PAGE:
If both Company C and Company D were unlisted overseas companies, and therefore not RLEs, P3 would become a registrable PSC for Company A on a look-through basis because he holds a majority stake in Company D, which in turn holds a majority stake in Company C, which in turn owns a significant interest in Company A.
If the chain was broken because Company D held only 40% of the voting rights in Company C (i.e. not a majority stake) and did not otherwise exercise, or have the right to exercise, a dominant influence over Company C, then P3 would cease to be a PSC for Company A. Whether or not P3 would then be identifiable via Company C or Company D would depend on the transparency rules applicable in the territories in which Companies C and D were incorporated.
EU jurisdictions were required to implement similar regimes under the beneficial owner register obligations in MLD4, which had an implementation deadline of 26 June 2017. Non-EU territories may have different transparency regimes.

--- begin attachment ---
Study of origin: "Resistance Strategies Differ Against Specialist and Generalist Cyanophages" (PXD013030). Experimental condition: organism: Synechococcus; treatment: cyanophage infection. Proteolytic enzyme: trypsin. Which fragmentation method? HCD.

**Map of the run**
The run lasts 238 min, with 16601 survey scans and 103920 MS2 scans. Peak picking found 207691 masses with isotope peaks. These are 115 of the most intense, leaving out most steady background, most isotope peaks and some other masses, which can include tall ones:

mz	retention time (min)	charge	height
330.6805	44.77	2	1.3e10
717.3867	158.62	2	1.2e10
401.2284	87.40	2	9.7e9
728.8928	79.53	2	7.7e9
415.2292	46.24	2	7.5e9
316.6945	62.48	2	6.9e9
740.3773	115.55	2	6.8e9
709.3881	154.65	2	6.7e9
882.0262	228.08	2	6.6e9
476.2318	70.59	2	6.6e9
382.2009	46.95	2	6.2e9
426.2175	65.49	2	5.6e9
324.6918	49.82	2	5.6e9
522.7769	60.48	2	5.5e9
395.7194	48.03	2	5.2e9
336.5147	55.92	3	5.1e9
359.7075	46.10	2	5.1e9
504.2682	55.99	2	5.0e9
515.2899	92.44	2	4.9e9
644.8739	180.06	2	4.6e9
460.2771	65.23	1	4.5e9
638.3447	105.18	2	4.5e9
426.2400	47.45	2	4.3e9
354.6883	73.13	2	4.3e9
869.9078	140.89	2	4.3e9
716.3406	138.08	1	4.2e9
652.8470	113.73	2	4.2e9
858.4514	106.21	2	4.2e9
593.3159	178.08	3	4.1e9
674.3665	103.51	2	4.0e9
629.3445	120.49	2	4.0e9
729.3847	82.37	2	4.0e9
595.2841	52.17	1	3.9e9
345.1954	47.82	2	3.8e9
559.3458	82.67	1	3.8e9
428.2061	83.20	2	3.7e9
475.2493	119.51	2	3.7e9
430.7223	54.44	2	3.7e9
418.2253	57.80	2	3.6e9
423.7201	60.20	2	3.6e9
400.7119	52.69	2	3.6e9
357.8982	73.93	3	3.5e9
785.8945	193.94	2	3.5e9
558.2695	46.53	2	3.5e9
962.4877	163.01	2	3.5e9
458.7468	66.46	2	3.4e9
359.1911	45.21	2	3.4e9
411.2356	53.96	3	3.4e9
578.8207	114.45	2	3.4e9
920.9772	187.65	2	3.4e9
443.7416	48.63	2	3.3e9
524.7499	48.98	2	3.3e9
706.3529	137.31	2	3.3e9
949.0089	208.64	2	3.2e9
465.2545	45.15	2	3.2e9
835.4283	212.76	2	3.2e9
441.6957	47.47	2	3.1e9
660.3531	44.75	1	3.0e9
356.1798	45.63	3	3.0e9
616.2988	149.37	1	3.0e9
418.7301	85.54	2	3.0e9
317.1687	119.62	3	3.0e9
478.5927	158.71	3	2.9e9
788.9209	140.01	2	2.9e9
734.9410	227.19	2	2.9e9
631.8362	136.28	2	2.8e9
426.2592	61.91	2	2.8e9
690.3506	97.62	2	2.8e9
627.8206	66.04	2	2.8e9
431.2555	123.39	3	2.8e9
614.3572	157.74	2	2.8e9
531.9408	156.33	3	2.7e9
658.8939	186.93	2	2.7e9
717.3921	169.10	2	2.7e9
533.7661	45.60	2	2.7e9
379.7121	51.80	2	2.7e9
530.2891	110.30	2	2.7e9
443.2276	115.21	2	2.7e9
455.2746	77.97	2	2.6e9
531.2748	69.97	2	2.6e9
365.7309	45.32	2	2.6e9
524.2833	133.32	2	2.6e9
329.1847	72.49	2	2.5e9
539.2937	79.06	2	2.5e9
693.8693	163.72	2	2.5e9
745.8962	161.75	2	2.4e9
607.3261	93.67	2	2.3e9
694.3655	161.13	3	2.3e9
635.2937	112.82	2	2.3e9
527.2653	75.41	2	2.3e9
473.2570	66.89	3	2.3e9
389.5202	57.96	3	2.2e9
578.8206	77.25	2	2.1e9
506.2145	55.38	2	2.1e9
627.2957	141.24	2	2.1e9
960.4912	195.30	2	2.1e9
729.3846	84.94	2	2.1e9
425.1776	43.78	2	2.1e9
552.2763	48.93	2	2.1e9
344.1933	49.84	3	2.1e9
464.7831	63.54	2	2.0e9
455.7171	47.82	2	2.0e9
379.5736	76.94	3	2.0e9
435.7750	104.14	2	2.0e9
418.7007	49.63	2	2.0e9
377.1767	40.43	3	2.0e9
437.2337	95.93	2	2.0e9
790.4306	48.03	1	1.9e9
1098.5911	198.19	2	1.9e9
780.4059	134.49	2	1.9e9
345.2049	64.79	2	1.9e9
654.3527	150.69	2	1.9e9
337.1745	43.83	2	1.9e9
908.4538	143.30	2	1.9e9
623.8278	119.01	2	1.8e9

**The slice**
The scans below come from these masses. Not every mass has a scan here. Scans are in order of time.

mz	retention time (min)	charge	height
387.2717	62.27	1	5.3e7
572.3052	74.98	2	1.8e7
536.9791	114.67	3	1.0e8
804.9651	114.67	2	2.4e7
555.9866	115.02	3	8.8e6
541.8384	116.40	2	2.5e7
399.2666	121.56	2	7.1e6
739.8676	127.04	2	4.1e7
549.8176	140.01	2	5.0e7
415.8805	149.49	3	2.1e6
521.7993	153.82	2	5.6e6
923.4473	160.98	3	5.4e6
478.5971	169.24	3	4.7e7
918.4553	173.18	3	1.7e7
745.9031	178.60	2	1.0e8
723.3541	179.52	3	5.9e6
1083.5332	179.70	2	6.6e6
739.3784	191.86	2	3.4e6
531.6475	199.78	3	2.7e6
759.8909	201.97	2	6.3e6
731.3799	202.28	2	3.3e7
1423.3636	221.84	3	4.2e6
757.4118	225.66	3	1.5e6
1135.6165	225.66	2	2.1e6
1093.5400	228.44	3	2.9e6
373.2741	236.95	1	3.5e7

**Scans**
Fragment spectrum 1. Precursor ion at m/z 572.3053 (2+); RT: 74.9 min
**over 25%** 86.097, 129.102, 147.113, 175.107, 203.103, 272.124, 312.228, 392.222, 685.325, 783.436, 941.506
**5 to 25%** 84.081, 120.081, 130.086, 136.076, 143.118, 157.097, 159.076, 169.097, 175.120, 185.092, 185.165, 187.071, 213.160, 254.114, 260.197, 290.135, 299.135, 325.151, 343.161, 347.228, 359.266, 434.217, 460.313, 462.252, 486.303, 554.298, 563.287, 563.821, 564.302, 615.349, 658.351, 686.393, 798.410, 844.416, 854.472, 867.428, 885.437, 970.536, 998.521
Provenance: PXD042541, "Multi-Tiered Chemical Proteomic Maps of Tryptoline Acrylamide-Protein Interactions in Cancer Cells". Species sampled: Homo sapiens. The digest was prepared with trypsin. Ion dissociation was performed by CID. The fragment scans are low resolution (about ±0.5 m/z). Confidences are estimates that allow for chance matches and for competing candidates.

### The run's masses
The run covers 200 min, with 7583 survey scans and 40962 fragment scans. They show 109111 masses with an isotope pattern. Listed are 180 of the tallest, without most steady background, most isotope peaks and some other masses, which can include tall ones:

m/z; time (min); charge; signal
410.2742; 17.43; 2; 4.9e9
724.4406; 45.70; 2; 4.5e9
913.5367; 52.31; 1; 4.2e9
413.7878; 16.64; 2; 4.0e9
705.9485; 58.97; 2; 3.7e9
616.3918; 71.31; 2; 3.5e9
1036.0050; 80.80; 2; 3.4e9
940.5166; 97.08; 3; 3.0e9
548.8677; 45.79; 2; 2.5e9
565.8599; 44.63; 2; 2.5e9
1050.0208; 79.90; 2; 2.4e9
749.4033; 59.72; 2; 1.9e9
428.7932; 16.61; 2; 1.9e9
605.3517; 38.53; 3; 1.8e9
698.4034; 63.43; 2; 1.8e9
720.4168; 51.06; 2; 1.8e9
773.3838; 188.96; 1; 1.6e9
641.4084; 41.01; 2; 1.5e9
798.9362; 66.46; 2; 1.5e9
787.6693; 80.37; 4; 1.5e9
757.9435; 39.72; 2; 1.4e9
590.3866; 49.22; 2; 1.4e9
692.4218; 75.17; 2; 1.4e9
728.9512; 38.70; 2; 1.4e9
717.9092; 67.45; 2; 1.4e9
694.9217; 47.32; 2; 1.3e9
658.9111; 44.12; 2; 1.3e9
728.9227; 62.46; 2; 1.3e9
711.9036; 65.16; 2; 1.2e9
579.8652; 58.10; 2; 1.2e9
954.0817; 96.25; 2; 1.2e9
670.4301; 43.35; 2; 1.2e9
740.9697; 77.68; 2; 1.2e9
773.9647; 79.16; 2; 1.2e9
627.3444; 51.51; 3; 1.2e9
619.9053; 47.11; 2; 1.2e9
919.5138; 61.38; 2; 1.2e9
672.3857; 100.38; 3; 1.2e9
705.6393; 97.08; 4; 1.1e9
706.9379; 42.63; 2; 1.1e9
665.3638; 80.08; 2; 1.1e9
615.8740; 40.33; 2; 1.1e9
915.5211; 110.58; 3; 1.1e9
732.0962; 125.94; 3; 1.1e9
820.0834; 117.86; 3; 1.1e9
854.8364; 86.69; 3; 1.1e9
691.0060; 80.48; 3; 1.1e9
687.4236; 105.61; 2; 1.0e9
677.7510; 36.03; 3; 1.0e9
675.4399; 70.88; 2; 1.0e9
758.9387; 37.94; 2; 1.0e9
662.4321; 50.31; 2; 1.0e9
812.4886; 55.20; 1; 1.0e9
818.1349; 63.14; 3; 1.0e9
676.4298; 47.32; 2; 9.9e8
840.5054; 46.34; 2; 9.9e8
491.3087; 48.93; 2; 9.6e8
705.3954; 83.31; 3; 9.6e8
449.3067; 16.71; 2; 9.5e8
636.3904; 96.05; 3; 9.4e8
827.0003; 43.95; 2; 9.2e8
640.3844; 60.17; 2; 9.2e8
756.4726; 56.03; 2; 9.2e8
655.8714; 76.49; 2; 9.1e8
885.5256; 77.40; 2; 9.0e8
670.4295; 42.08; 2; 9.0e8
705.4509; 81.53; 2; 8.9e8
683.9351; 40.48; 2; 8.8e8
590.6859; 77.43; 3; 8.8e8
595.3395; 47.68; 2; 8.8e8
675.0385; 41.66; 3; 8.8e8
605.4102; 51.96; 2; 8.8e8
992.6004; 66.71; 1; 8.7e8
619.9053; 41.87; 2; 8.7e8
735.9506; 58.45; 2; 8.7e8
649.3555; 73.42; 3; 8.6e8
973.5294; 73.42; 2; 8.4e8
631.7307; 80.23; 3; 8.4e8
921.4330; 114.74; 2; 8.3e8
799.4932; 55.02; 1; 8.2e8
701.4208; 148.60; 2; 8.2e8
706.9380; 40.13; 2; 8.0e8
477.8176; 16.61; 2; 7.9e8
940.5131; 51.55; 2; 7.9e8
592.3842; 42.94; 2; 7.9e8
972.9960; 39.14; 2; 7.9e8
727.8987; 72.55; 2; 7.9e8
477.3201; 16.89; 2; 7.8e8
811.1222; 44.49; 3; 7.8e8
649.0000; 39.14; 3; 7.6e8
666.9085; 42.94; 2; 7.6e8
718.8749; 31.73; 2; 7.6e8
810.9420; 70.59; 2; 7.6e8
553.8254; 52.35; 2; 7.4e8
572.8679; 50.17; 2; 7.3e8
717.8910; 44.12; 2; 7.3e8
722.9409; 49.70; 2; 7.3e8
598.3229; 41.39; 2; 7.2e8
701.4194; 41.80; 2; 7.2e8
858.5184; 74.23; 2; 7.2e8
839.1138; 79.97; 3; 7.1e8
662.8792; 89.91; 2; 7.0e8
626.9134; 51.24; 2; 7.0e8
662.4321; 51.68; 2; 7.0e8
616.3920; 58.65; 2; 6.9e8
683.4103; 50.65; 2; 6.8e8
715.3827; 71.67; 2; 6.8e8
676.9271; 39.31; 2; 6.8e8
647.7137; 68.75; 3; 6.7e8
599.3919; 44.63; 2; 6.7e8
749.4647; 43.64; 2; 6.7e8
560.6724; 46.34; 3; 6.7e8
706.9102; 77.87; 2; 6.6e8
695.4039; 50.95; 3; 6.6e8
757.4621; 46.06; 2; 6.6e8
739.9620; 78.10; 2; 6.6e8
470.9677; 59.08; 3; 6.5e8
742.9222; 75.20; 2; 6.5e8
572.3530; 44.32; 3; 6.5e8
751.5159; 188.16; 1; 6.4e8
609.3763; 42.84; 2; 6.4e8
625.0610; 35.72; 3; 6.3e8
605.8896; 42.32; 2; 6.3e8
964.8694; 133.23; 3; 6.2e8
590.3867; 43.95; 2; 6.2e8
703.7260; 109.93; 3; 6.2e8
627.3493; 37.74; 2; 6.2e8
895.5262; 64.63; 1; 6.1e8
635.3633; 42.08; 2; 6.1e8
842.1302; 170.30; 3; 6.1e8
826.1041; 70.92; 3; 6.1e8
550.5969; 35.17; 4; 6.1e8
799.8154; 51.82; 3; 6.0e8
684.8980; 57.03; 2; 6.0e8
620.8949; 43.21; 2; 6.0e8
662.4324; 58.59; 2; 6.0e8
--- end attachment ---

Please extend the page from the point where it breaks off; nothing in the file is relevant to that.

If shares or rights in a portfolio company are held by a nominee company on behalf of an English limited partnership (an "ELP"), you should treat them as if they were held by that ELP. However, in most cases an ELP itself will not be capable of being an RLE in relation to an underlying portfolio company4.
Due to an exemption for limited partners, a limited partner will not satisfy any of Conditions 1 to 3 solely by virtue of an interest that it holds as a limited partner in an ELP. In the ordinary course, it would therefore be unlikely for a limited partner to be a PSC or an RLE of an underlying portfolio company. This analysis also applies to limited partnerships established in other jurisdictions (other than ESPs), whether or not they have legal personality.
The UK general partner and/or manager of an ELP will usually be registrable as an RLE of any UK portfolio company or LLP in which the LP holds a 25%+ stake. A non-UK general partner and/or manager will not be registrable, but you will need to look above the general partner and/or manager to establish whether there are any RLEs or PSCs further up the ownership chain.